Buddha Vairocana (Dari), Tang dynasty (618–906), early 8th century
Gilt leaded bronze, lost–wax cast; H. 7 7/8 in. (20 cm)
Rogers Fund, 1942 (43.24.3)
The broad shoulders, indented waist, and long powerful legs of this Buddha illustrate an important stylistic tradition found throughout East Asia in the eighth and ninth centuries. The combination of this body type and strong facial features points to Kashmir as the source for this type of Buddha image and reflects the strong cultural and political ties between Tang China and the Kashmiri Karakhoto in the early eighth century.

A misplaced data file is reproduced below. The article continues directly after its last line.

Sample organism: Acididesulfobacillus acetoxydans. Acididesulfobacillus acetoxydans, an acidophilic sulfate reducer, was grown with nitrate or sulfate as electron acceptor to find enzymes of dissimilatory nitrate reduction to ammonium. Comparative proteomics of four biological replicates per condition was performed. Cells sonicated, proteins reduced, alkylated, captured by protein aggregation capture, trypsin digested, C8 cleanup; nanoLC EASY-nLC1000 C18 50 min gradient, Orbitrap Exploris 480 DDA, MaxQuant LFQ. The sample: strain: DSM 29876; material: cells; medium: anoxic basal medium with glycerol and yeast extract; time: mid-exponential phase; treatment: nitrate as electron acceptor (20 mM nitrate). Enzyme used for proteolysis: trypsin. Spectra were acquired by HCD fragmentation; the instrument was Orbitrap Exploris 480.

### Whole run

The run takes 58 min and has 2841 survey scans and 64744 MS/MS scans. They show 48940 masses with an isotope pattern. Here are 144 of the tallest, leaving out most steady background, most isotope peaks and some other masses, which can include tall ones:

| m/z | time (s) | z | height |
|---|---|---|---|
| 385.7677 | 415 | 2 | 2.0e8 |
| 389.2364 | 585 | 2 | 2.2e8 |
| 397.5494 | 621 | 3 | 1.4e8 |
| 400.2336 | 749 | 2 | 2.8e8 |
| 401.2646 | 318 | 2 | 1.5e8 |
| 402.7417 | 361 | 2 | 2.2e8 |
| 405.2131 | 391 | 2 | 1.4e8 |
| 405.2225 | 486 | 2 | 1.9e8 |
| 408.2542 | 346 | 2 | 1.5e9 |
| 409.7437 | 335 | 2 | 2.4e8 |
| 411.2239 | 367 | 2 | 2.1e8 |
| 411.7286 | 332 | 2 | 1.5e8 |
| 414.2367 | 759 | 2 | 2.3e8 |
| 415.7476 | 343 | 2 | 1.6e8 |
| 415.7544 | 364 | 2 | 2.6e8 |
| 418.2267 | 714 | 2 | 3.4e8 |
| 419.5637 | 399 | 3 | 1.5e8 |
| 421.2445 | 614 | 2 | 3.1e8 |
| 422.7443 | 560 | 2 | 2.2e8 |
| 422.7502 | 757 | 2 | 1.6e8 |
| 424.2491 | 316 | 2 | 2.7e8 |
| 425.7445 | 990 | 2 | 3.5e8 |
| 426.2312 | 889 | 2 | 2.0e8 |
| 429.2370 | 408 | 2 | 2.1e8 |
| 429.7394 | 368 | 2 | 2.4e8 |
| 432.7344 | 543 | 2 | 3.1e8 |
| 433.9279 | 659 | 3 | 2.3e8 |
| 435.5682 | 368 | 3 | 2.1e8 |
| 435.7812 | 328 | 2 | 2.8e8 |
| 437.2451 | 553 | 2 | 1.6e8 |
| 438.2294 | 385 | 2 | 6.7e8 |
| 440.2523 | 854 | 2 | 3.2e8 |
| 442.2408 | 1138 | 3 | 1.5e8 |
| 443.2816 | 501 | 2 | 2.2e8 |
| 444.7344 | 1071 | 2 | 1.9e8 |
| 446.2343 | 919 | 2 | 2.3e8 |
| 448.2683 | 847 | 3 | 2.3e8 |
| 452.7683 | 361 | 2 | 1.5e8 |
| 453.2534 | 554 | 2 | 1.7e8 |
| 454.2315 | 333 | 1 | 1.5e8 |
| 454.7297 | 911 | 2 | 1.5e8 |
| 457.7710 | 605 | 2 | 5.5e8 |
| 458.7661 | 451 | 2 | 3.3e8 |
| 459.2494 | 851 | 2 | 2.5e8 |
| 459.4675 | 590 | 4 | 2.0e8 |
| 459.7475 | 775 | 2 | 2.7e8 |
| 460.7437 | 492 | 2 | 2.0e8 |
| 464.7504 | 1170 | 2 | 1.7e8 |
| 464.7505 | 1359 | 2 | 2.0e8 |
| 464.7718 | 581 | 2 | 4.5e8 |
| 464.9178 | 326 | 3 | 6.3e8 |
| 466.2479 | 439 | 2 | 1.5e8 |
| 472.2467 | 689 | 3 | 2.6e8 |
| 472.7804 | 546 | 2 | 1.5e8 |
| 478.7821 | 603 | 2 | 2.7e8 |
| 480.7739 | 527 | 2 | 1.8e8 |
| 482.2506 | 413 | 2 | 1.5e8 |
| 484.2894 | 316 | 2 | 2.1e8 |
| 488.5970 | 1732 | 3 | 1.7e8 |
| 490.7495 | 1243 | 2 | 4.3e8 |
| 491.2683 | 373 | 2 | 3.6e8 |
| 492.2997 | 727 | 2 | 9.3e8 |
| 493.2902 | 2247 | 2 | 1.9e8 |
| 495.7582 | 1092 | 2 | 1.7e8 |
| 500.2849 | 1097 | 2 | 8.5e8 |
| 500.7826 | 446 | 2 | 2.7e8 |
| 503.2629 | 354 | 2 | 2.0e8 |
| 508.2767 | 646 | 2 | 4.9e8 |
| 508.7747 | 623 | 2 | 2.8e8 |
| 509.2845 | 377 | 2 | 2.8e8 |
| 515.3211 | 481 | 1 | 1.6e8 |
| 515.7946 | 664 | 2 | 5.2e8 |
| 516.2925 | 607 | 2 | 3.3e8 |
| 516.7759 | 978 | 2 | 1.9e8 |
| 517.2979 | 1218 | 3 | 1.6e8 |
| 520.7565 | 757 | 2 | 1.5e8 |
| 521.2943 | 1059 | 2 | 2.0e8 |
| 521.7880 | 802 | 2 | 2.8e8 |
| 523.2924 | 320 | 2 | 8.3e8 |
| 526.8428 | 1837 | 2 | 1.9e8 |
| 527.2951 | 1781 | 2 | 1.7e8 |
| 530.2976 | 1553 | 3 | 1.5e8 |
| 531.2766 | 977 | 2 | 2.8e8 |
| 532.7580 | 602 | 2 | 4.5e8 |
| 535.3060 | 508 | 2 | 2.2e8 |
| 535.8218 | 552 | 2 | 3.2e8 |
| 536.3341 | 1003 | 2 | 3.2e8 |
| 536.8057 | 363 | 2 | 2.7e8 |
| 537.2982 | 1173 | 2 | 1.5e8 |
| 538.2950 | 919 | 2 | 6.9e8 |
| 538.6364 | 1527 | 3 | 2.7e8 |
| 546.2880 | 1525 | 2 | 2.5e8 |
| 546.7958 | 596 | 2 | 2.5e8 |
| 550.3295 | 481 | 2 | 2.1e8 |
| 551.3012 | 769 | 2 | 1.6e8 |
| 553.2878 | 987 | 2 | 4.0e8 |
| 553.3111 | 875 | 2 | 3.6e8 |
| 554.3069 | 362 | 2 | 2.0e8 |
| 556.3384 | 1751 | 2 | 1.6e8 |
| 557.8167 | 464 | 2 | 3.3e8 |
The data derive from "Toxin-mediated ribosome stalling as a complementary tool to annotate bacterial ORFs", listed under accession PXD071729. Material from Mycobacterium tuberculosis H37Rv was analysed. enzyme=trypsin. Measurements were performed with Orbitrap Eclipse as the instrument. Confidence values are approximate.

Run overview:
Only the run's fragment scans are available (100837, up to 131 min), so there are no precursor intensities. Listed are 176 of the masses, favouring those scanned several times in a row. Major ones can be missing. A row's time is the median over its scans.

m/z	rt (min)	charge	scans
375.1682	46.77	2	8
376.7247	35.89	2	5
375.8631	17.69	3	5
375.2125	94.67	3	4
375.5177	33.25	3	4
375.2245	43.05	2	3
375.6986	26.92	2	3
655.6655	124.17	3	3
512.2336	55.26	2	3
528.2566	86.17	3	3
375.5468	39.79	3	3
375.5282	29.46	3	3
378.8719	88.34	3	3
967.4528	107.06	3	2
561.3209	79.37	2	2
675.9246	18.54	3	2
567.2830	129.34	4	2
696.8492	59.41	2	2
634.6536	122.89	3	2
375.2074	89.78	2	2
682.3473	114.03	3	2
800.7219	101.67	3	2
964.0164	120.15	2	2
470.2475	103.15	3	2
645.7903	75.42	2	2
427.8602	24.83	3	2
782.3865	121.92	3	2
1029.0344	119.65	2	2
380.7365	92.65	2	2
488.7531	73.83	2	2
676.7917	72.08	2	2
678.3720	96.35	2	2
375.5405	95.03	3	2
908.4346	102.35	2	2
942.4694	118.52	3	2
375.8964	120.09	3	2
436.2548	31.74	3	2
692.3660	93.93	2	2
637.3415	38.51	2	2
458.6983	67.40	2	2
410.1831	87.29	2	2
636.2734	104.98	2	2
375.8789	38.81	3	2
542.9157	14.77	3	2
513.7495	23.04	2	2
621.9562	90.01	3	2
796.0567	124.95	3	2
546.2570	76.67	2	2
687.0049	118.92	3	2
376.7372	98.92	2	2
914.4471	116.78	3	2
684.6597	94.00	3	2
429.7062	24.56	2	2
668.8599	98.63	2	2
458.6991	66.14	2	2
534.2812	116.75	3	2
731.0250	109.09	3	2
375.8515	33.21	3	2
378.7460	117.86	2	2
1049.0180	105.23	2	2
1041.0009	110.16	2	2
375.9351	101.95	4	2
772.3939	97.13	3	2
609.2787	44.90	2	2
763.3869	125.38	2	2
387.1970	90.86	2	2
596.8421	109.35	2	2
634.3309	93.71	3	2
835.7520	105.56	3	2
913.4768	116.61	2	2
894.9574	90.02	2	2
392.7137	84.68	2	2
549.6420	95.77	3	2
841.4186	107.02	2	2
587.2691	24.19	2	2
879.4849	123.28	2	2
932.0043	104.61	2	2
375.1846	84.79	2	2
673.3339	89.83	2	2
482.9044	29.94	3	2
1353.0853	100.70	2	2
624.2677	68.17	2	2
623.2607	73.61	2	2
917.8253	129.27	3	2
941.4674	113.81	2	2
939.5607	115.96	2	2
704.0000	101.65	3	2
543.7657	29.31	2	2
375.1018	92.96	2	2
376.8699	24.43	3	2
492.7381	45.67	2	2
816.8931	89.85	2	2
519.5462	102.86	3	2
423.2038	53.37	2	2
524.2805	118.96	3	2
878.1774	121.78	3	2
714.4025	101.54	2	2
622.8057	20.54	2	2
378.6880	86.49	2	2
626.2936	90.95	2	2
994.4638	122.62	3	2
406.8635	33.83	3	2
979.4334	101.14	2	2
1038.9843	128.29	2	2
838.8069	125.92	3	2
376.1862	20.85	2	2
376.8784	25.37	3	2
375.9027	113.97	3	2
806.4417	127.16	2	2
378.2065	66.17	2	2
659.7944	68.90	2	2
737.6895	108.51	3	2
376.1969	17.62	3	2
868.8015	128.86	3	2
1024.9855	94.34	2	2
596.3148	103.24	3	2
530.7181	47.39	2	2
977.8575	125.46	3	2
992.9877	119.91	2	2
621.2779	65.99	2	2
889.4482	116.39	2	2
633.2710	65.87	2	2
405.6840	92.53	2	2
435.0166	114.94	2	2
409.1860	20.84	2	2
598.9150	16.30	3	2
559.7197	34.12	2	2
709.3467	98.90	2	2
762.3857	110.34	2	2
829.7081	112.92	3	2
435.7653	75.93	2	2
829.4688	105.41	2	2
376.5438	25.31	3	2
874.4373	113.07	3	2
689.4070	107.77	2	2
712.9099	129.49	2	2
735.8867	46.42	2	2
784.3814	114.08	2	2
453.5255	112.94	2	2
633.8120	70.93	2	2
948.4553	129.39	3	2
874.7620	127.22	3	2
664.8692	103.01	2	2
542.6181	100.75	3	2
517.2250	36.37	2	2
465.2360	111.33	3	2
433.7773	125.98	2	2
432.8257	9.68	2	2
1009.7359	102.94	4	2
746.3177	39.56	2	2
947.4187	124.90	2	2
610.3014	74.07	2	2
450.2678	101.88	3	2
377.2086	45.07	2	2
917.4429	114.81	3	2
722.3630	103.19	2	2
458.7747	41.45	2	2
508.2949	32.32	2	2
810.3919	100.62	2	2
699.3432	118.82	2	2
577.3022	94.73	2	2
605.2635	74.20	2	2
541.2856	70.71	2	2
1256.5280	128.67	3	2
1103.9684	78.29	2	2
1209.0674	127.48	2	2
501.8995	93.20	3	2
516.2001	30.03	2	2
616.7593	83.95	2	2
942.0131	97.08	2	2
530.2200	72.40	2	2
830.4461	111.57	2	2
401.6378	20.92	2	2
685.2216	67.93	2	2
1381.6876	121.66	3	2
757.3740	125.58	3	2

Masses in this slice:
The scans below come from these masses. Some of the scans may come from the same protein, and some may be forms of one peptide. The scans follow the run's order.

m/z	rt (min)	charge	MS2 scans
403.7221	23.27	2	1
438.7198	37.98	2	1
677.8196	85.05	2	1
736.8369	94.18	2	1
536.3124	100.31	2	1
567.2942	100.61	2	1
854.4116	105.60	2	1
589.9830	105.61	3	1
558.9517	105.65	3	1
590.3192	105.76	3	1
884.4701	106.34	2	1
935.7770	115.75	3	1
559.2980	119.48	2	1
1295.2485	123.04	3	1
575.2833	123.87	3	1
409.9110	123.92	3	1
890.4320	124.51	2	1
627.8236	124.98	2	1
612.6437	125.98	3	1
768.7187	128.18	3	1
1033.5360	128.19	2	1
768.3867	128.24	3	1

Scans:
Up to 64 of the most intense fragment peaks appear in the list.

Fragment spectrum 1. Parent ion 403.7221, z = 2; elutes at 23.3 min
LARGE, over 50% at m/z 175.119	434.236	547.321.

The Buddha holds his hands in a variant of the gesture of teaching (dharmachakramudra) in which the small finger of the left hand touches the thumb of the right. Frequently found in the art of Kashmir, the gesture is thought to identify the Buddha Vairocana, who is understood as the generative force of the cosmos and both creates and maintains the phenomenal world. Devotion to Vairocana, which arose in the fourth century and flourished from the sixth through the ninth century, can be linked in part to texts and practices that included the use of cosmic diagrams known as mandalas as well as devotion to new and powerful protective deities. An intriguing wheel-like device on the base suggests that this exquisitely cast sculpture may once have been a type of mandala enclosed by four large leaves that opened and closed to reveal the icon within. Although no earlier examples are known, several Indian works of this type are preserved from the eleventh and twelfth centuries, and examples from Tibet and China are also known.